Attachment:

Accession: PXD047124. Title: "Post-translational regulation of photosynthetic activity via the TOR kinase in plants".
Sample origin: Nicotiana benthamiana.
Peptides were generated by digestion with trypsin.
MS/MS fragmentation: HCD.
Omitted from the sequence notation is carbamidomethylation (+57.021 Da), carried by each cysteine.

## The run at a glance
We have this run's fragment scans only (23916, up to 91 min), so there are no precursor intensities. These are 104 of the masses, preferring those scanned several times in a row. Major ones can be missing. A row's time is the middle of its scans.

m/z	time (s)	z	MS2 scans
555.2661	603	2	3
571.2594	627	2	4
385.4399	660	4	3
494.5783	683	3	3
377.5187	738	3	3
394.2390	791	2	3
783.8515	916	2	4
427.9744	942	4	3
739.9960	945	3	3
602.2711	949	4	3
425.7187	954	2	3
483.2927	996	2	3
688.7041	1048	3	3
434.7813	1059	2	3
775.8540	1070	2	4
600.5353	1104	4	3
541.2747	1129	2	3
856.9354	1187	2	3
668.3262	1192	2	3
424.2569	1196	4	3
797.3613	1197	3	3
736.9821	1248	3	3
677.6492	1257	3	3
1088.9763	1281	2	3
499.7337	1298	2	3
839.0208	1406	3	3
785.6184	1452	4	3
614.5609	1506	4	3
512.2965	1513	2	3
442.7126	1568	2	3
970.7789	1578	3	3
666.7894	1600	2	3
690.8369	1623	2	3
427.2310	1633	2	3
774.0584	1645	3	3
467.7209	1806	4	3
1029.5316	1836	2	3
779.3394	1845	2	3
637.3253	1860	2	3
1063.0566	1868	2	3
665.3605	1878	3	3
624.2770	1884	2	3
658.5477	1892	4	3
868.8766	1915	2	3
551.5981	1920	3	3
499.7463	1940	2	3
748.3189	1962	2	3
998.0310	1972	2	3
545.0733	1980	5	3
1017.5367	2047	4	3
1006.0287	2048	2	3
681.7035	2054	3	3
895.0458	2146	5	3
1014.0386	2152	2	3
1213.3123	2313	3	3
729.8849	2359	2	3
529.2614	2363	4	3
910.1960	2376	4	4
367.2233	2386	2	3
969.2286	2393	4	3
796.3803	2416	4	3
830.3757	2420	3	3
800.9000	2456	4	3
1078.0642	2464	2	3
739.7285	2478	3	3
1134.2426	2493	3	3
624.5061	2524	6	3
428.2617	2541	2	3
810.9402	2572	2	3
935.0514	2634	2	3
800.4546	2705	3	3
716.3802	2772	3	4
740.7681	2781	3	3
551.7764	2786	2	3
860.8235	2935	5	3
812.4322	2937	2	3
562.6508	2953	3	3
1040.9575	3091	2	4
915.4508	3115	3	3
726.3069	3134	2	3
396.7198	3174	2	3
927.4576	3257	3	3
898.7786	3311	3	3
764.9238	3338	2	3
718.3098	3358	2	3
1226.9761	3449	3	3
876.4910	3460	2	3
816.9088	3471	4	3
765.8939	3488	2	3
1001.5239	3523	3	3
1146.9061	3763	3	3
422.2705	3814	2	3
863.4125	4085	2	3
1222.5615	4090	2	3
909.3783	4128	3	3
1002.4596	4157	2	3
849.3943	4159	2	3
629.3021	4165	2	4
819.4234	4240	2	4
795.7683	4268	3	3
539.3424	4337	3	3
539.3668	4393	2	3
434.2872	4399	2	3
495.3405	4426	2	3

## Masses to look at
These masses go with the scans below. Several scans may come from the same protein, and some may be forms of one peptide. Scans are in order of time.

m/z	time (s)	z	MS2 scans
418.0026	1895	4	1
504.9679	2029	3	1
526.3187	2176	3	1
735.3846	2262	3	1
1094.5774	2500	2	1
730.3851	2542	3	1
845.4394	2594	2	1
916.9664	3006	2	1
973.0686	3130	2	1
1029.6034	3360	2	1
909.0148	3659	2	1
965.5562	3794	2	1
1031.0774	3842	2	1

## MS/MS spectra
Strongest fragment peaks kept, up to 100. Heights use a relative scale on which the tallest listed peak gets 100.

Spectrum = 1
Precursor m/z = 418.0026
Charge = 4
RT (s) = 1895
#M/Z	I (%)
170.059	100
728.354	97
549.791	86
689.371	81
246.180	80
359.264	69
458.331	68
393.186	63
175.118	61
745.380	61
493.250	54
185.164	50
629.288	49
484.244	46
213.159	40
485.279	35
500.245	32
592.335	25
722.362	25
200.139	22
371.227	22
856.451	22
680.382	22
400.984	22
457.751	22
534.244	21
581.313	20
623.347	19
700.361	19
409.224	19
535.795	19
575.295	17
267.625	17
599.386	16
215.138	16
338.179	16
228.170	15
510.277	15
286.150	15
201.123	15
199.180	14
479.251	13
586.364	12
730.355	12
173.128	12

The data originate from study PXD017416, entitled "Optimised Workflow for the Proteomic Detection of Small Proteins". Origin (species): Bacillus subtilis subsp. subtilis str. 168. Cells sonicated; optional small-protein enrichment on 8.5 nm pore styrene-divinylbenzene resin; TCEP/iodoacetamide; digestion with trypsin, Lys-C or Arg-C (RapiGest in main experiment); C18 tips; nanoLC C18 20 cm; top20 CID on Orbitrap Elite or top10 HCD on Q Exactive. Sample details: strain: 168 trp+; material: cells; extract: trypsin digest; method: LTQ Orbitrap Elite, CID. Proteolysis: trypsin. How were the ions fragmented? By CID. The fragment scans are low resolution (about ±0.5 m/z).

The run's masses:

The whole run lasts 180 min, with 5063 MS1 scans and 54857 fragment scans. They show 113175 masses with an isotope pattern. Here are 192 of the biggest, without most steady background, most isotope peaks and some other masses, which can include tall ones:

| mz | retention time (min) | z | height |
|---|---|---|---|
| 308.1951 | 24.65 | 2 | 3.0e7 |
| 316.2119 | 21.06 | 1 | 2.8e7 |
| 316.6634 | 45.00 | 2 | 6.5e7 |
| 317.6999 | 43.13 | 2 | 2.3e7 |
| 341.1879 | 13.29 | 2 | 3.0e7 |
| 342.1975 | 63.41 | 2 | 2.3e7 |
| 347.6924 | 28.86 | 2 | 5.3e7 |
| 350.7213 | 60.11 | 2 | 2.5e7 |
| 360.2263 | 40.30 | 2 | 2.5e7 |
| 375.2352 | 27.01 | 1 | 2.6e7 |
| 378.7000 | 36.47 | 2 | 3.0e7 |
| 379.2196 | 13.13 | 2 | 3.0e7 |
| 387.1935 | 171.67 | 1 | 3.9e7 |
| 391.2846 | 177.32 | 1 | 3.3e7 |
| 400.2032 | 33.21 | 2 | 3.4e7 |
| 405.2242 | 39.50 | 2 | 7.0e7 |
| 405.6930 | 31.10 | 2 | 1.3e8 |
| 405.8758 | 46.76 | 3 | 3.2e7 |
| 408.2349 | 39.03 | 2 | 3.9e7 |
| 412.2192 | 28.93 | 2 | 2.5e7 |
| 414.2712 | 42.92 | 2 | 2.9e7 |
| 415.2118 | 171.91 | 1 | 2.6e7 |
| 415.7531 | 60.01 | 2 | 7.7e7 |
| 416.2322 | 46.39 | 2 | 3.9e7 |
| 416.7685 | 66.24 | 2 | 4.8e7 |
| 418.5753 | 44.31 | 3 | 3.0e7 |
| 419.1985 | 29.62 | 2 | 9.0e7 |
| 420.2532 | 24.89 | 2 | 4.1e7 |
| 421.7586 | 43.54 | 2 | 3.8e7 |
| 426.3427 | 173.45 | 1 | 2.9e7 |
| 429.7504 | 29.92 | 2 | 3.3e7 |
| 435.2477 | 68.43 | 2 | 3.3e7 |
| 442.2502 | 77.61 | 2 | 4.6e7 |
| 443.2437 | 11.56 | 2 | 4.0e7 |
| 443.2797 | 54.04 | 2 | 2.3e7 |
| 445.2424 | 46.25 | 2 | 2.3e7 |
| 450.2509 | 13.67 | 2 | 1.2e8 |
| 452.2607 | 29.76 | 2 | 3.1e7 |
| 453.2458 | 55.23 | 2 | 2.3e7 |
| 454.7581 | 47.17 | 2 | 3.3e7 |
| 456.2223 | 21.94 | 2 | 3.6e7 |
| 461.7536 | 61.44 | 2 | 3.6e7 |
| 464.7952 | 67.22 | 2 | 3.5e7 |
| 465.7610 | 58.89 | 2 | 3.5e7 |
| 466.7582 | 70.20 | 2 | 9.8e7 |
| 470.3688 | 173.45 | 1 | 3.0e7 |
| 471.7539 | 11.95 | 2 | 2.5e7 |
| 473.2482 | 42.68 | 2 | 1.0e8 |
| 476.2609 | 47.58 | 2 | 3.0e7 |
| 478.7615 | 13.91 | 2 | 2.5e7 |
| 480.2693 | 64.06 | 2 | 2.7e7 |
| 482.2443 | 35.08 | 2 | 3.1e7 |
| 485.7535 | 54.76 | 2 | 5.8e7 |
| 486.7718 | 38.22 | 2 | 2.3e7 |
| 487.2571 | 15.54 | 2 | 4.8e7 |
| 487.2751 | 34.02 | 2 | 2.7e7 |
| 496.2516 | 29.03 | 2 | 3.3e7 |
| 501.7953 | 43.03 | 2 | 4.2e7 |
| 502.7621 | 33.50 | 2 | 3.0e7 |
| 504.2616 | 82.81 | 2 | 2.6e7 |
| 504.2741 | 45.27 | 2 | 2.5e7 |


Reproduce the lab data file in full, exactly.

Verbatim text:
Accession: PXD047124. Title: "Post-translational regulation of photosynthetic activity via the TOR kinase in plants".
Sample origin: Nicotiana benthamiana.
Peptides were generated by digestion with trypsin.
MS/MS fragmentation: HCD.
Omitted from the sequence notation is carbamidomethylation (+57.021 Da), carried by each cysteine.

## The run at a glance
We have this run's fragment scans only (23916, up to 91 min), so there are no precursor intensities. These are 104 of the masses, preferring those scanned several times in a row. Major ones can be missing. A row's time is the middle of its scans.

m/z	time (s)	z	MS2 scans
555.2661	603	2	3
571.2594	627	2	4
385.4399	660	4	3
494.5783	683	3	3
377.5187	738	3	3
394.2390	791	2	3
783.8515	916	2	4
427.9744	942	4	3
739.9960	945	3	3
602.2711	949	4	3
425.7187	954	2	3
483.2927	996	2	3
688.7041	1048	3	3
434.7813	1059	2	3
775.8540	1070	2	4
600.5353	1104	4	3
541.2747	1129	2	3
856.9354	1187	2	3
668.3262	1192	2	3
424.2569	1196	4	3
797.3613	1197	3	3
736.9821	1248	3	3
677.6492	1257	3	3
1088.9763	1281	2	3
499.7337	1298	2	3
839.0208	1406	3	3
785.6184	1452	4	3
614.5609	1506	4	3
512.2965	1513	2	3
442.7126	1568	2	3
970.7789	1578	3	3
666.7894	1600	2	3
690.8369	1623	2	3
427.2310	1633	2	3
774.0584	1645	3	3
467.7209	1806	4	3
1029.5316	1836	2	3
779.3394	1845	2	3
637.3253	1860	2	3
1063.0566	1868	2	3
665.3605	1878	3	3
624.2770	1884	2	3
658.5477	1892	4	3
868.8766	1915	2	3
551.5981	1920	3	3
499.7463	1940	2	3
748.3189	1962	2	3
998.0310	1972	2	3
545.0733	1980	5	3
1017.5367	2047	4	3
1006.0287	2048	2	3
681.7035	2054	3	3
895.0458	2146	5	3
1014.0386	2152	2	3
1213.3123	2313	3	3
729.8849	2359	2	3
529.2614	2363	4	3
910.1960	2376	4	4
367.2233	2386	2	3
969.2286	2393	4	3
796.3803	2416	4	3
830.3757	2420	3	3
800.9000	2456	4	3
1078.0642	2464	2	3
739.7285	2478	3	3
1134.2426	2493	3	3
624.5061	2524	6	3
428.2617	2541	2	3
810.9402	2572	2	3
935.0514	2634	2	3
800.4546	2705	3	3
716.3802	2772	3	4
740.7681	2781	3	3
551.7764	2786	2	3
860.8235	2935	5	3
812.4322	2937	2	3
562.6508	2953	3	3
1040.9575	3091	2	4
915.4508	3115	3	3
726.3069	3134	2	3
396.7198	3174	2	3
927.4576	3257	3	3
898.7786	3311	3	3
764.9238	3338	2	3
718.3098	3358	2	3
1226.9761	3449	3	3
876.4910	3460	2	3
816.9088	3471	4	3
765.8939	3488	2	3
1001.5239	3523	3	3
1146.9061	3763	3	3
422.2705	3814	2	3
863.4125	4085	2	3
1222.5615	4090	2	3
909.3783	4128	3	3
1002.4596	4157	2	3
849.3943	4159	2	3
629.3021	4165	2	4
819.4234	4240	2	4
795.7683	4268	3	3
539.3424	4337	3	3
539.3668	4393	2	3
434.2872	4399	2	3
495.3405	4426	2	3

## Masses to look at
These masses go with the scans below. Several scans may come from the same protein, and some may be forms of one peptide. Scans are in order of time.

m/z	time (s)	z	MS2 scans
418.0026	1895	4	1
504.9679	2029	3	1
526.3187	2176	3	1
735.3846	2262	3	1
1094.5774	2500	2	1
730.3851	2542	3	1
845.4394	2594	2	1
916.9664	3006	2	1
973.0686	3130	2	1
1029.6034	3360	2	1
909.0148	3659	2	1
965.5562	3794	2	1
1031.0774	3842	2	1

## MS/MS spectra
Strongest fragment peaks kept, up to 100. Heights use a relative scale on which the tallest listed peak gets 100.

Spectrum = 1
Precursor m/z = 418.0026
Charge = 4
RT (s) = 1895
#M/Z	I (%)
170.059	100
728.354	97
549.791	86
689.371	81
246.180	80
359.264	69
458.331	68
393.186	63
175.118	61
745.380	61
493.250	54
185.164	50
629.288	49
484.244	46
213.159	40
485.279	35
500.245	32
592.335	25
722.362	25
200.139	22
371.227	22
856.451	22
680.382	22
400.984	22
457.751	22
534.244	21
581.313	20
623.347	19
700.361	19
409.224	19
535.795	19
575.295	17
267.625	17
599.386	16
215.138	16
338.179	16
228.170	15
510.277	15
286.150	15
201.123	15
199.180	14
479.251	13
586.364	12
730.355	12
173.128	12

The data originate from study PXD017416, entitled "Optimised Workflow for the Proteomic Detection of Small Proteins". Origin (species): Bacillus subtilis subsp. subtilis str. 168. Cells sonicated; optional small-protein enrichment on 8.5 nm pore styrene-divinylbenzene resin; TCEP/iodoacetamide; digestion with trypsin, Lys-C or Arg-C (RapiGest in main experiment); C18 tips; nanoLC C18 20 cm; top20 CID on Orbitrap Elite or top10 HCD on Q Exactive. Sample details: strain: 168 trp+; material: cells; extract: trypsin digest; method: LTQ Orbitrap Elite, CID. Proteolysis: trypsin. How were the ions fragmented? By CID. The fragment scans are low resolution (about ±0.5 m/z).

The run's masses:

The whole run lasts 180 min, with 5063 MS1 scans and 54857 fragment scans. They show 113175 masses with an isotope pattern. Here are 192 of the biggest, without most steady background, most isotope peaks and some other masses, which can include tall ones:

| mz | retention time (min) | z | height |
|---|---|---|---|
| 308.1951 | 24.65 | 2 | 3.0e7 |
| 316.2119 | 21.06 | 1 | 2.8e7 |
| 316.6634 | 45.00 | 2 | 6.5e7 |
| 317.6999 | 43.13 | 2 | 2.3e7 |
| 341.1879 | 13.29 | 2 | 3.0e7 |
| 342.1975 | 63.41 | 2 | 2.3e7 |
| 347.6924 | 28.86 | 2 | 5.3e7 |
| 350.7213 | 60.11 | 2 | 2.5e7 |
| 360.2263 | 40.30 | 2 | 2.5e7 |
| 375.2352 | 27.01 | 1 | 2.6e7 |
| 378.7000 | 36.47 | 2 | 3.0e7 |
| 379.2196 | 13.13 | 2 | 3.0e7 |
| 387.1935 | 171.67 | 1 | 3.9e7 |
| 391.2846 | 177.32 | 1 | 3.3e7 |
| 400.2032 | 33.21 | 2 | 3.4e7 |
| 405.2242 | 39.50 | 2 | 7.0e7 |
| 405.6930 | 31.10 | 2 | 1.3e8 |
| 405.8758 | 46.76 | 3 | 3.2e7 |
| 408.2349 | 39.03 | 2 | 3.9e7 |
| 412.2192 | 28.93 | 2 | 2.5e7 |
| 414.2712 | 42.92 | 2 | 2.9e7 |
| 415.2118 | 171.91 | 1 | 2.6e7 |
| 415.7531 | 60.01 | 2 | 7.7e7 |
| 416.2322 | 46.39 | 2 | 3.9e7 |
| 416.7685 | 66.24 | 2 | 4.8e7 |
| 418.5753 | 44.31 | 3 | 3.0e7 |
| 419.1985 | 29.62 | 2 | 9.0e7 |
| 420.2532 | 24.89 | 2 | 4.1e7 |
| 421.7586 | 43.54 | 2 | 3.8e7 |
| 426.3427 | 173.45 | 1 | 2.9e7 |
| 429.7504 | 29.92 | 2 | 3.3e7 |
| 435.2477 | 68.43 | 2 | 3.3e7 |
| 442.2502 | 77.61 | 2 | 4.6e7 |
| 443.2437 | 11.56 | 2 | 4.0e7 |
| 443.2797 | 54.04 | 2 | 2.3e7 |
| 445.2424 | 46.25 | 2 | 2.3e7 |
| 450.2509 | 13.67 | 2 | 1.2e8 |
| 452.2607 | 29.76 | 2 | 3.1e7 |
| 453.2458 | 55.23 | 2 | 2.3e7 |
| 454.7581 | 47.17 | 2 | 3.3e7 |
| 456.2223 | 21.94 | 2 | 3.6e7 |
| 461.7536 | 61.44 | 2 | 3.6e7 |
| 464.7952 | 67.22 | 2 | 3.5e7 |
| 465.7610 | 58.89 | 2 | 3.5e7 |
| 466.7582 | 70.20 | 2 | 9.8e7 |
| 470.3688 | 173.45 | 1 | 3.0e7 |
| 471.7539 | 11.95 | 2 | 2.5e7 |
| 473.2482 | 42.68 | 2 | 1.0e8 |
| 476.2609 | 47.58 | 2 | 3.0e7 |
| 478.7615 | 13.91 | 2 | 2.5e7 |
| 480.2693 | 64.06 | 2 | 2.7e7 |
| 482.2443 | 35.08 | 2 | 3.1e7 |
| 485.7535 | 54.76 | 2 | 5.8e7 |
| 486.7718 | 38.22 | 2 | 2.3e7 |
| 487.2571 | 15.54 | 2 | 4.8e7 |
| 487.2751 | 34.02 | 2 | 2.7e7 |
| 496.2516 | 29.03 | 2 | 3.3e7 |
| 501.7953 | 43.03 | 2 | 4.2e7 |
| 502.7621 | 33.50 | 2 | 3.0e7 |
| 504.2616 | 82.81 | 2 | 2.6e7 |
| 504.2741 | 45.27 | 2 | 2.5e7 |